I've been wondering if there are definite rules as to whether one adds a "de" sometimes, but sometimes I go awry with an incorrect guess. At present it seems to me that a noun after the second "de" is safe enough. Am I right? The help from the quick lessons is immensely helpful, but thus far I haven't found one which would solve my problem with rules for the 'De's'.
Your hunch is correct: you need the additional de when you're speaking of some "stuff" (noun). Without de it is about a property (adjective).
Il y a de moins en moins de lait dans lefrigo. -- There is less and less milk in the fridge.Il fait de plus en plus chaud. -- It's getting hotter and hotter.
Always 'de moins/plus en moins/plus de NOUN'.
Note that the nominal expression 'De moins(plus) en moins(plus) de NOUN' can be placed at the start of a sentence. (Example in lesson)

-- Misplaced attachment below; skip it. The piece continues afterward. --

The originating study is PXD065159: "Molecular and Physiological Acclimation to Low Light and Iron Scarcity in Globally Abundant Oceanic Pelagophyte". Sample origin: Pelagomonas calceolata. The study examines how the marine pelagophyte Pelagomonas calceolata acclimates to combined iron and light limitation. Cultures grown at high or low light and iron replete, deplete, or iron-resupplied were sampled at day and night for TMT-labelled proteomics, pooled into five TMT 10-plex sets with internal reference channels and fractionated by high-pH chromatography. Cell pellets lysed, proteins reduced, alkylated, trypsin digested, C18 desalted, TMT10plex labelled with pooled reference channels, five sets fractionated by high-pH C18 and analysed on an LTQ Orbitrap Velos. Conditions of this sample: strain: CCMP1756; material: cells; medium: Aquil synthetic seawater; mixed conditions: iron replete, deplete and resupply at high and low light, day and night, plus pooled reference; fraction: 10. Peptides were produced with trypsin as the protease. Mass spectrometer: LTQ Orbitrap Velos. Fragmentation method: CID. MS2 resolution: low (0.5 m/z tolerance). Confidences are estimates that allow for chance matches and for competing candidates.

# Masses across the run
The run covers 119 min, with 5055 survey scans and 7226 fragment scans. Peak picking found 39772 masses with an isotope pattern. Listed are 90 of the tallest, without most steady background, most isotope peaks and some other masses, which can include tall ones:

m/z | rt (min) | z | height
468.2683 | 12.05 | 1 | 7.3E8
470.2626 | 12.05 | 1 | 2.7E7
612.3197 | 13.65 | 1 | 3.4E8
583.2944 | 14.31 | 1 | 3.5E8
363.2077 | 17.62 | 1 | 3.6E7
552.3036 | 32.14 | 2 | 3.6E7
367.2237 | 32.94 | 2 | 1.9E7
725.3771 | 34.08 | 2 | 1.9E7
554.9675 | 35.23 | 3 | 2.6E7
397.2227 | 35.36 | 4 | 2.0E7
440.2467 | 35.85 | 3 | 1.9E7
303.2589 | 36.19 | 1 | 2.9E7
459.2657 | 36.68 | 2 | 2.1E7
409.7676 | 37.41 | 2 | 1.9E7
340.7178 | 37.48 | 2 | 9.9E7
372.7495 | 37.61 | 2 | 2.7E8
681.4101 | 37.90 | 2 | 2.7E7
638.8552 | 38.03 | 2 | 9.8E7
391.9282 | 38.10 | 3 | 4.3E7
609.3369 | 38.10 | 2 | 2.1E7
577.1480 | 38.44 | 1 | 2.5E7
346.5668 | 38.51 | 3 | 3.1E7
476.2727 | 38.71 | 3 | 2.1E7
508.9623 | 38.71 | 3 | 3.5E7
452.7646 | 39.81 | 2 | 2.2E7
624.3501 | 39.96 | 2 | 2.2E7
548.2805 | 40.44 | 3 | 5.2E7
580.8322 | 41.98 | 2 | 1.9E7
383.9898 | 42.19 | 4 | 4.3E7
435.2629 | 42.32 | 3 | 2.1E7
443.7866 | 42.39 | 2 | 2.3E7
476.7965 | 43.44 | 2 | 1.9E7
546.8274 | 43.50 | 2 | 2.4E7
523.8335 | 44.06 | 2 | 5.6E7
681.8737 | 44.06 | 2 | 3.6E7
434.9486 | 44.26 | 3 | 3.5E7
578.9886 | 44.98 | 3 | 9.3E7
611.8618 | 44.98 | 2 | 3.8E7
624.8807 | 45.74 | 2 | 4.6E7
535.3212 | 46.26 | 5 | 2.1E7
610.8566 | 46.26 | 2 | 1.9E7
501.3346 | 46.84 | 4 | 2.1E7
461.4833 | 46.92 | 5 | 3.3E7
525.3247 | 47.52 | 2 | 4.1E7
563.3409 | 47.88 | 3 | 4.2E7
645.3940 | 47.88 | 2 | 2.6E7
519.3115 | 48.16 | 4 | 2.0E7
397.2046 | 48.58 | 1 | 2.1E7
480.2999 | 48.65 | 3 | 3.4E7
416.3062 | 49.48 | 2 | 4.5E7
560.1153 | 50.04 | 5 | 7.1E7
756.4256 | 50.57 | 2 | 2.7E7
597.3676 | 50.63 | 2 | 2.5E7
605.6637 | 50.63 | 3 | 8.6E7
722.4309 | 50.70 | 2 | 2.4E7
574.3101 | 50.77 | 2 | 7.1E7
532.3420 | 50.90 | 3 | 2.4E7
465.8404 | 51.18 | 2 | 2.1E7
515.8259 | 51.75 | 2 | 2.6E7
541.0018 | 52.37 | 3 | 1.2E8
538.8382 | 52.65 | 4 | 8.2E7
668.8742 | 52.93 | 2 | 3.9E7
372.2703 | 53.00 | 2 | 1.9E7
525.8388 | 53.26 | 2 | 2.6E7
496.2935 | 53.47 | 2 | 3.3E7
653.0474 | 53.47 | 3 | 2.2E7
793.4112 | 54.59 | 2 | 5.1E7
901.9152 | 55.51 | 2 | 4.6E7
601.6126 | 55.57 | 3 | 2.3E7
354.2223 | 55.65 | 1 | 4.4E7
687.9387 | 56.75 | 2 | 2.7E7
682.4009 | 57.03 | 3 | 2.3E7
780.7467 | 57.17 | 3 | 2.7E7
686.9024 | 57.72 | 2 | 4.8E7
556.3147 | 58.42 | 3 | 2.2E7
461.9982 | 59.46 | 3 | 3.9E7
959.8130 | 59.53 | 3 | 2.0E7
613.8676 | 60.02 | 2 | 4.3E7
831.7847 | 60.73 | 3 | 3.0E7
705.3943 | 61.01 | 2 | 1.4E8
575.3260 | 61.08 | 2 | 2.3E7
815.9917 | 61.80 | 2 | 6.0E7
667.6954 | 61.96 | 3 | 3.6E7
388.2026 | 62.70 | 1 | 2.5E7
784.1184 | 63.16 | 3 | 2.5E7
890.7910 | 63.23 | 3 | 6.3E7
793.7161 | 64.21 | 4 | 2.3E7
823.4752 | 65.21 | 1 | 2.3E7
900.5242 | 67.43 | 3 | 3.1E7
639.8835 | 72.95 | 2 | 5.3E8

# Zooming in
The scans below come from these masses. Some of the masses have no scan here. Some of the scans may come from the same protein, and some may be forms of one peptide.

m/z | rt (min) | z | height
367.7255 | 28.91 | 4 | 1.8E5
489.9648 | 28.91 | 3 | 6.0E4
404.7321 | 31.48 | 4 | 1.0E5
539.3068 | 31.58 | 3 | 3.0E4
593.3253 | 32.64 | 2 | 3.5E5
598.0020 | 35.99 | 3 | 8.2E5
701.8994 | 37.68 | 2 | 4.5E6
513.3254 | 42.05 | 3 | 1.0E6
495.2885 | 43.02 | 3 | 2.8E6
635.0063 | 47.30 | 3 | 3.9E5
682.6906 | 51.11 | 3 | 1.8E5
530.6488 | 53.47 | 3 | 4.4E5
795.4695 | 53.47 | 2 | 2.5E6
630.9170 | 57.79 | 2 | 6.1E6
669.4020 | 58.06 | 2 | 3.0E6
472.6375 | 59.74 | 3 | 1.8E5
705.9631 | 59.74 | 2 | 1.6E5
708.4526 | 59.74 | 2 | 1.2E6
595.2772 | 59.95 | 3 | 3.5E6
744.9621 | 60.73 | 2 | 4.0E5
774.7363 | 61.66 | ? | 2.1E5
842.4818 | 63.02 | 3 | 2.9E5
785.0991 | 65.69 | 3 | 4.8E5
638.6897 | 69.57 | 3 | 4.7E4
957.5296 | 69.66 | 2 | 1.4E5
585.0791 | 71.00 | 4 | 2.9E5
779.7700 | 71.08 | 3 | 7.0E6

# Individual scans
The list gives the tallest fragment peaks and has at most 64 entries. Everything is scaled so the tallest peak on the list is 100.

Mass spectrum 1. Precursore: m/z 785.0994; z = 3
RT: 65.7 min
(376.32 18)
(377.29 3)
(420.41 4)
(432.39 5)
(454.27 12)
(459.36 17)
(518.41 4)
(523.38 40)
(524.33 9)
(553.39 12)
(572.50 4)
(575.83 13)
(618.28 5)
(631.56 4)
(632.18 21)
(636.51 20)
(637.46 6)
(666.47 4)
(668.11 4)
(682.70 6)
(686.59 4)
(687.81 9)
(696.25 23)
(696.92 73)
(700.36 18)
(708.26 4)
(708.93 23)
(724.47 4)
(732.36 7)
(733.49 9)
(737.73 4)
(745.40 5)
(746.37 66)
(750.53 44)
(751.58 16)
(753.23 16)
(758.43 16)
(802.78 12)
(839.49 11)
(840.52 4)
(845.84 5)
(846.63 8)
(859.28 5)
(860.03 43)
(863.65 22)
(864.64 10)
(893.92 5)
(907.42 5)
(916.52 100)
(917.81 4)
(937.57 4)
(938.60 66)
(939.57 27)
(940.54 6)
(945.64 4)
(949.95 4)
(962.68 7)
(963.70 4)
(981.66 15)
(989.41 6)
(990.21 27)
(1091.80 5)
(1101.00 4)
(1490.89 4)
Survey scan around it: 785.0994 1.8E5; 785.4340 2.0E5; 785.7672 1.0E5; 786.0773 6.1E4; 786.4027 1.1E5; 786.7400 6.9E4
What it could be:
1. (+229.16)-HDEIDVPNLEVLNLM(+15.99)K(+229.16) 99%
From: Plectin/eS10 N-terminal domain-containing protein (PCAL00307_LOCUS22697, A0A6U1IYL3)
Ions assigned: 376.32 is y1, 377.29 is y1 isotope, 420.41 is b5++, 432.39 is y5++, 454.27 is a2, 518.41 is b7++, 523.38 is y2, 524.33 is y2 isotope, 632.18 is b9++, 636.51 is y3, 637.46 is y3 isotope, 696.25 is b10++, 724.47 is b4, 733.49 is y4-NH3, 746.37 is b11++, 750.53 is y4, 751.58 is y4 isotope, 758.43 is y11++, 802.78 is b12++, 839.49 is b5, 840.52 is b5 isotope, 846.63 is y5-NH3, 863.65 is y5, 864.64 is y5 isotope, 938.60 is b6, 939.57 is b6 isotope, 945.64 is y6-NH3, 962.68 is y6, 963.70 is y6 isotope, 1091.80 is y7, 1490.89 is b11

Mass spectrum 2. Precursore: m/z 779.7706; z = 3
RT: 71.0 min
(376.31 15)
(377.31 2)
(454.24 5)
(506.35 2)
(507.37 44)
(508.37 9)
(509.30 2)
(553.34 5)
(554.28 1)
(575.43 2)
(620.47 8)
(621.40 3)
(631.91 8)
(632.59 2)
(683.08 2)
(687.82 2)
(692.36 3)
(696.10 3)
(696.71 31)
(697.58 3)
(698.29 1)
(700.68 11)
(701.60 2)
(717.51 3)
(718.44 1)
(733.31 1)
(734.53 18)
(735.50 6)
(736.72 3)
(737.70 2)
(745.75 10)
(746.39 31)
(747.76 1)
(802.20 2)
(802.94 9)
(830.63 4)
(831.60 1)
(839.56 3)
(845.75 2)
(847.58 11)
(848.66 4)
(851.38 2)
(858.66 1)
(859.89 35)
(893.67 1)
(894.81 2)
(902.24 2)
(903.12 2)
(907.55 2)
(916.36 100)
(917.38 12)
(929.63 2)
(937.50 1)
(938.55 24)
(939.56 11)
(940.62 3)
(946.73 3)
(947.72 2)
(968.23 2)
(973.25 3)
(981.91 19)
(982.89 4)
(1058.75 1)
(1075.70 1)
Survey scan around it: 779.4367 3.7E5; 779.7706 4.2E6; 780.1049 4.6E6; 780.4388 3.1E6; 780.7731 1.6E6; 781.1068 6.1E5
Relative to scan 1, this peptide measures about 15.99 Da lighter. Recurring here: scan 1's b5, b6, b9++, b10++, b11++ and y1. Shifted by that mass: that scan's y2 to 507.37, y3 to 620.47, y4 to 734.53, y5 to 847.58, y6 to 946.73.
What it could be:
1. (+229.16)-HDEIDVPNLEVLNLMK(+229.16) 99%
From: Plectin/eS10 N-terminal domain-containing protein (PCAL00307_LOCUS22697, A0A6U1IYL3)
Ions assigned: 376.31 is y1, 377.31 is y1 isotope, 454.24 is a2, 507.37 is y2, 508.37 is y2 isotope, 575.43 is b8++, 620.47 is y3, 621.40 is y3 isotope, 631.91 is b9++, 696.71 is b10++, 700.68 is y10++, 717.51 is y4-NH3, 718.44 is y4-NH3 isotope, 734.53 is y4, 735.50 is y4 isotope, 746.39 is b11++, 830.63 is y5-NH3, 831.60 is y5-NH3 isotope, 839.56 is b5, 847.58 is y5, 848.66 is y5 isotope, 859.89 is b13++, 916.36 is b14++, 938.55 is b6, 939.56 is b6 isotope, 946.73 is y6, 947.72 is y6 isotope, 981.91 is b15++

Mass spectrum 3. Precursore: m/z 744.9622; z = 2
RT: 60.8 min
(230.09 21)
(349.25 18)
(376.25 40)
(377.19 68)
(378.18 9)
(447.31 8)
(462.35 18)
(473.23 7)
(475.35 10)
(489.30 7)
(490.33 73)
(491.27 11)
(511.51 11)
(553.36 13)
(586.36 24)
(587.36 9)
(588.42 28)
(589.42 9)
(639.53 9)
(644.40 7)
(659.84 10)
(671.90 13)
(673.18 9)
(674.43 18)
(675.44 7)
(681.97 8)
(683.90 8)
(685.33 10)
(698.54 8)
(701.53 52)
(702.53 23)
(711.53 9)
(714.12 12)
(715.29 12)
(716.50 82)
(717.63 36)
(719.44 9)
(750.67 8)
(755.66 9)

This is effectively an expression of 'quantity of something' and uses 'de..' as do other expressions of quantity - eg beaucoup de NOUN, trop de NOUN, la plupart de NOUN.
When followed by adjectives or adverbs it is ' de moins(plus) en moins(plus) ...ADVERB/ADJECTIVE' .
A different word order with verb comparison - the verb precedes the comparative phrase to become ' VERB ..... de moins/plus en moins/plus. '
Note that ' de moins/plus en moins/plus .. ' cannot be placed directly at the start of a sentence (Attention point in lesson)
The lesson below is linked in the lesson you have referred to - combined, they cover the 'rules' :
De plus en plus / De moins en moins + [adverbe/adjectif/verbe] = more and more / less and less + [adverb/adjective/verb] (Comparisons in French)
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